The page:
The final straw may have come during a 1993 spring-training game against the Tigers when manager Gaston publicly criticized Bell for letting a lazy fly ball fall in front of him for a hit and getting doubled off second base on a routine popup. “Maybe you can get away with that kind of play in Triple A somewhere,” Gaston said. “That’s just being careless. Everybody likes the kid, and I know he wants to do well, but I think he gets caught up in trying to look good rather than play good.”25 Bell was traded to the San Diego Padres less than 48 hours later.
Bell had two solid seasons with the Padres, coming into his own offensively. In 1993 he hit .262 with 21 home runs, 72 RBIs, and 26 stolen bases. In the strike-shortened 1994 season, in 108 games he hit .311 with 14 home runs and 54 RBIs, with 24 steals. Despite the offensive outburst, he was traded at the end of 1994 to the Houston Astros in a cost-cutting move by the Astros. Houston manager Terry Collins liked the idea of adding Bell’s bat to his potent lineup. He dismissed the label that Bell was a good player who came with a lot of baggage. “Players can get tags put on them. People say, ‘This guy is going to be a good player’ or ‘He has a chance to be a good player.’ I think Derek Bell has proven he’s a good player. He’s a complete player,” Collins said.26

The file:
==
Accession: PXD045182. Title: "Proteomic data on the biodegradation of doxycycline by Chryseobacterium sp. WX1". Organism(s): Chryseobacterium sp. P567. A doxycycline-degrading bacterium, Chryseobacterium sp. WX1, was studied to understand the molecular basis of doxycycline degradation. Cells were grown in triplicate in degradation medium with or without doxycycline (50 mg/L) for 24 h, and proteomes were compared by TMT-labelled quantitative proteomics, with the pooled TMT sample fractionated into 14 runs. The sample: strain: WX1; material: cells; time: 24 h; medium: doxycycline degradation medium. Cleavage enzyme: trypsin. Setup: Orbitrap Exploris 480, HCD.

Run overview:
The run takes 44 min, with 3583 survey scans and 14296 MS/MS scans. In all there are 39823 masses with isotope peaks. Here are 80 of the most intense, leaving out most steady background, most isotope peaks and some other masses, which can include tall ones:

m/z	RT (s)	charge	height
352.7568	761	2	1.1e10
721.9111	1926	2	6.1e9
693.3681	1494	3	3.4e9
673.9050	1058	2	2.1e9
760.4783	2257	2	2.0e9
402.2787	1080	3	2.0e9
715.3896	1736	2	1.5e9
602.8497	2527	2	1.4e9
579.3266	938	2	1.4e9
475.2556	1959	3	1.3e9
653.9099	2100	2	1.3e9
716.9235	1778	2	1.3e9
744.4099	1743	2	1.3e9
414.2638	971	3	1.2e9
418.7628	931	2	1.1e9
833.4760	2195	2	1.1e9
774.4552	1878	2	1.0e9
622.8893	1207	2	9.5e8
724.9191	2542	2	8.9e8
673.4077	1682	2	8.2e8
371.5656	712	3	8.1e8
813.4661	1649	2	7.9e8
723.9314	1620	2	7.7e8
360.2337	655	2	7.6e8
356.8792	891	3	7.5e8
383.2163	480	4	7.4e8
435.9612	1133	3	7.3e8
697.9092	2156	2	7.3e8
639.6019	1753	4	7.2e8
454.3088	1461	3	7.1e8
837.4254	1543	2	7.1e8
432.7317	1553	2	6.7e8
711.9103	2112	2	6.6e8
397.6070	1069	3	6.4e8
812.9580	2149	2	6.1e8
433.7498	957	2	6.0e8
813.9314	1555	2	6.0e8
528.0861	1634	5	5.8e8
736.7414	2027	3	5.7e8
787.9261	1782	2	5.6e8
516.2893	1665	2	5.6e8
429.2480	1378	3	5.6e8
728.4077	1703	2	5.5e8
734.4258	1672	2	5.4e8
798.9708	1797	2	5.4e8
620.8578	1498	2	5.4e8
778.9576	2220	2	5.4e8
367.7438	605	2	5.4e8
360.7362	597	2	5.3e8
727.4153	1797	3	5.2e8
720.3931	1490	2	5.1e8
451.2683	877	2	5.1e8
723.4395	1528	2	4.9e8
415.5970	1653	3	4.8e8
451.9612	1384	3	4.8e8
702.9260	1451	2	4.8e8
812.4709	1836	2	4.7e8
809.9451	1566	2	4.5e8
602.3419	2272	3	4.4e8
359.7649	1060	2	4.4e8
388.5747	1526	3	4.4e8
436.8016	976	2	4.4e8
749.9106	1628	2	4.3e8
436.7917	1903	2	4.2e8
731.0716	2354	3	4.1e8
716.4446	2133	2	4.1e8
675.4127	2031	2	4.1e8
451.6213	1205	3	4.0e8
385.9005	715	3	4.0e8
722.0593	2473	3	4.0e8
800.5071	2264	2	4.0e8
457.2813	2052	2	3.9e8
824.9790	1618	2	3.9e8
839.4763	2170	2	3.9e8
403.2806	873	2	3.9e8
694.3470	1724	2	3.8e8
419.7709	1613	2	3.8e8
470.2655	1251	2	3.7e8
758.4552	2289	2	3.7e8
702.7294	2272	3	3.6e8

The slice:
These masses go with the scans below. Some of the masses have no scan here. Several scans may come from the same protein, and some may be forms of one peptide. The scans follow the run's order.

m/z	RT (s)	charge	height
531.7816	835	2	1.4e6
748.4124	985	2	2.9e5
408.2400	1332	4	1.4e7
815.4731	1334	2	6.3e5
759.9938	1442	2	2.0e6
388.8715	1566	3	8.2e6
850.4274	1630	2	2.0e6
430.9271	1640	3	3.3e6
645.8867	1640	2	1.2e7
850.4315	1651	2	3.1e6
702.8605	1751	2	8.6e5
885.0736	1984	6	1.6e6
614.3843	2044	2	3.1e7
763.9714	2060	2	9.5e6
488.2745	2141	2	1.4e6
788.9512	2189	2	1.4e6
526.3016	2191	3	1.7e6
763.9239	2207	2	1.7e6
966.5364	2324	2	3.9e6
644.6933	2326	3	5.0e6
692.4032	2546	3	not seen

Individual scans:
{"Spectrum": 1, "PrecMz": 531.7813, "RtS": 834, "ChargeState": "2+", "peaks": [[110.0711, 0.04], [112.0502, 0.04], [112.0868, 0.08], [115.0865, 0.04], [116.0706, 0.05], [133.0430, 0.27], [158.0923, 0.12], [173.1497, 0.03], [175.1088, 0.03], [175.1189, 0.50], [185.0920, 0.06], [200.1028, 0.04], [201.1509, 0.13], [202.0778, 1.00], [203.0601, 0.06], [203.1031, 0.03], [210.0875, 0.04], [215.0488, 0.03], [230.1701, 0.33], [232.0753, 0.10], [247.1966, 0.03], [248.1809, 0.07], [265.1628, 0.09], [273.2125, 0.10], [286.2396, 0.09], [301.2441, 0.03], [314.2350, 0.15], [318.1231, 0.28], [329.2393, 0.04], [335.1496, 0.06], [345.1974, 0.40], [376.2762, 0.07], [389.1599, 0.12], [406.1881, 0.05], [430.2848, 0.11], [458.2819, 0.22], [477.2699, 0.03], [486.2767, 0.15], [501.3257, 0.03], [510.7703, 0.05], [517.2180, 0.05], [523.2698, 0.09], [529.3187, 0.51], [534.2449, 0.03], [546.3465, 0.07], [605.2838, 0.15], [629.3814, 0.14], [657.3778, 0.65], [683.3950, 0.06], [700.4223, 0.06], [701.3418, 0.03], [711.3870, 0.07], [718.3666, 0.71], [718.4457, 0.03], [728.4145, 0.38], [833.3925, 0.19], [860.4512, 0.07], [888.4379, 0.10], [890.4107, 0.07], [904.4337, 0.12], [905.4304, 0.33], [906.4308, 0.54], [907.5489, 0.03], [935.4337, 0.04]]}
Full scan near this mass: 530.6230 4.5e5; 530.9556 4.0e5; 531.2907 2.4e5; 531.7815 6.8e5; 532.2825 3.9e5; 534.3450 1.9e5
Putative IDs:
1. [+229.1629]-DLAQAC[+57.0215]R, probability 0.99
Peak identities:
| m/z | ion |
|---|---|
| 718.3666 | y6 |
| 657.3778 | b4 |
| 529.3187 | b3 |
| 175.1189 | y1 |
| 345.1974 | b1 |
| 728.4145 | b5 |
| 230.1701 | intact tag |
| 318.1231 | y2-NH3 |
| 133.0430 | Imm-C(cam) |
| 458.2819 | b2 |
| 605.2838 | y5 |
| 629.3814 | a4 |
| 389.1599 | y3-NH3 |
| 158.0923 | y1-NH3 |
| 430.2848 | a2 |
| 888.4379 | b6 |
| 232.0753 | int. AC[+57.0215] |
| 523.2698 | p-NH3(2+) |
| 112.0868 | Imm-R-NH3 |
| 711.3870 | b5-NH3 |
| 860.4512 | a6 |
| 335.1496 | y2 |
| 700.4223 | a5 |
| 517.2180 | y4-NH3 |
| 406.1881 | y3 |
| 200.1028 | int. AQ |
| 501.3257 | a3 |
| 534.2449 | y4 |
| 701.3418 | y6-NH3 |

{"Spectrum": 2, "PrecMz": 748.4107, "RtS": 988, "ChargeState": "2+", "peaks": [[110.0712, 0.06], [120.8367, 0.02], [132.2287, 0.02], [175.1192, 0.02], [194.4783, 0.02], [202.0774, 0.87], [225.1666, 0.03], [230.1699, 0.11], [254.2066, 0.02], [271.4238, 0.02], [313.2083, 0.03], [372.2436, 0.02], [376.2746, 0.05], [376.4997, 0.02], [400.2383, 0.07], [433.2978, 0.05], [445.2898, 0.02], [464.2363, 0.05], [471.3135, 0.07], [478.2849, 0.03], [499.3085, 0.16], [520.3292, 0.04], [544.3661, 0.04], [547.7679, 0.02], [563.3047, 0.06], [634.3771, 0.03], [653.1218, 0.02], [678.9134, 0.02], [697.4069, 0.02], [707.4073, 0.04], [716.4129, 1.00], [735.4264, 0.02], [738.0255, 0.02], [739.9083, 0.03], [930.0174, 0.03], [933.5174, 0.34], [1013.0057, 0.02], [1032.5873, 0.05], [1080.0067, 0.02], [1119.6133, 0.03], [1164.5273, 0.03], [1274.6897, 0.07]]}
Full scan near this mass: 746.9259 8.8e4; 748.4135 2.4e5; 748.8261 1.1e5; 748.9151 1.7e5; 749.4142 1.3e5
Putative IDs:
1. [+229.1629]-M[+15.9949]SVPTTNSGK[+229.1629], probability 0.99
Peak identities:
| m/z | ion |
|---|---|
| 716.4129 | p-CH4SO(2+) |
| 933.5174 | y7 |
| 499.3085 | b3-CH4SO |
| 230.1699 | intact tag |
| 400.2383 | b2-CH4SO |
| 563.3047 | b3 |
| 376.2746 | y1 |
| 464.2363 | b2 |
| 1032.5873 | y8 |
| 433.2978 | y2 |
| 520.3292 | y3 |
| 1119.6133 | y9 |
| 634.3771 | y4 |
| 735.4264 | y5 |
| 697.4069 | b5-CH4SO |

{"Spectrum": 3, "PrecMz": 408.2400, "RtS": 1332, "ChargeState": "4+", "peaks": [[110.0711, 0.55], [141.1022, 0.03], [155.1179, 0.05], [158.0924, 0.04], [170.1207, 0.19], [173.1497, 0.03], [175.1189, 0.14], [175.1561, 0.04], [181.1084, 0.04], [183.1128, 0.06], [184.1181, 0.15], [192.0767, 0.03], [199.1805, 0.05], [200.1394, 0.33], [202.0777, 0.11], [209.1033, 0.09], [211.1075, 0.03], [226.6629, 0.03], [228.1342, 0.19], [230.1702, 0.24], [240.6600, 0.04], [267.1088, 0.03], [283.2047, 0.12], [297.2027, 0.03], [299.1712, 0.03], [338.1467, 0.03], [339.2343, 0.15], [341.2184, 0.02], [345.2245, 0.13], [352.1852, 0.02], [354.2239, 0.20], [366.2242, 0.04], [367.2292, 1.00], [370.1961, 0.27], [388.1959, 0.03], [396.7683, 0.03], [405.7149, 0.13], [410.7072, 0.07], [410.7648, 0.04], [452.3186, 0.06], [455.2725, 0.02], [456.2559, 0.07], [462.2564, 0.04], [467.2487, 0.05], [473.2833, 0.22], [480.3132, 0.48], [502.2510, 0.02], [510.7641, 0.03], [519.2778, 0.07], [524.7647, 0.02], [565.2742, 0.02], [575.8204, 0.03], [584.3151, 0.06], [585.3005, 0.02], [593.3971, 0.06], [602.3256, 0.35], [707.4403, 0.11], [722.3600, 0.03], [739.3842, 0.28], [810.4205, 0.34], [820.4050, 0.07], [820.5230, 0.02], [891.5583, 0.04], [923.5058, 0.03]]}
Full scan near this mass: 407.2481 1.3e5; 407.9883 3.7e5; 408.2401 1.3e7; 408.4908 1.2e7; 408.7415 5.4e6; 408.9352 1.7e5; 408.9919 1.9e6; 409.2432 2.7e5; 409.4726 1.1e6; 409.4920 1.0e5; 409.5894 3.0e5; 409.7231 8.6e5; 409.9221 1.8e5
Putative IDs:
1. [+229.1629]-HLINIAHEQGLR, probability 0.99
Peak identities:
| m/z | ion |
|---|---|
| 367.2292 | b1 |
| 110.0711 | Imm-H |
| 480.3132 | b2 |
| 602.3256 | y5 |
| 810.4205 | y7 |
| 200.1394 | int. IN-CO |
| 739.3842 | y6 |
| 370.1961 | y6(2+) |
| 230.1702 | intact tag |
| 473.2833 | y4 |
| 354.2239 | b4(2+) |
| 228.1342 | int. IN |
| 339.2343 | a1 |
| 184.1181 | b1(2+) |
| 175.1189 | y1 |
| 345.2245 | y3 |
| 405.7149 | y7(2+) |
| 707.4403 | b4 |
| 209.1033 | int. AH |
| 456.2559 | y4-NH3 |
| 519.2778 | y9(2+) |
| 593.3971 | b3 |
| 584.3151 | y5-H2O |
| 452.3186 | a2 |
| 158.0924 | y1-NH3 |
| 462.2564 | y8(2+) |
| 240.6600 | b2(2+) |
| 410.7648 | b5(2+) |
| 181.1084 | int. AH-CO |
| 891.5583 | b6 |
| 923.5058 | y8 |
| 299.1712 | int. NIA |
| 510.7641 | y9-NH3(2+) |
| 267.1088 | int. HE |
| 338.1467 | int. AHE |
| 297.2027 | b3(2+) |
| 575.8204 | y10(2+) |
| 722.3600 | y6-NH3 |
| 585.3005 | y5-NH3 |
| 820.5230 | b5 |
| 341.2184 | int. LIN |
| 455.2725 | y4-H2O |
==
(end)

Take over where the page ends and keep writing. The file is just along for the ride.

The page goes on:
Bell also dismissed the baggage label. “I’m living for today and the future,” he said. “I don’t even have a clue (how the label) got started. I’ve never heard any of my past teammates or managers say I didn’t run the ball out, didn’t hustle or give 100 percent all the time. I guess when you get rid of a guy, you have to have some excuse.”27 While in Houston, Bell met Tom McCraw, the Astros hitting coach, whom Bell described as the closest thing to a father-figure he ever had. McCraw acknowledged that he treated Bell “just like my son. I told him ‘I’m going to tell you what’s going wrong. I’m going to tell you how to do it.’ He’d huff and he’d puff, then he’d do it.” Bell once made a baserunning mistake and McCraw reprimanded him in the dugout. Bell cringed. “He said, ‘Don’t holler at me, I’m sensitive,’” McCraw recalled. “I realized I went past the line and backed it up.”28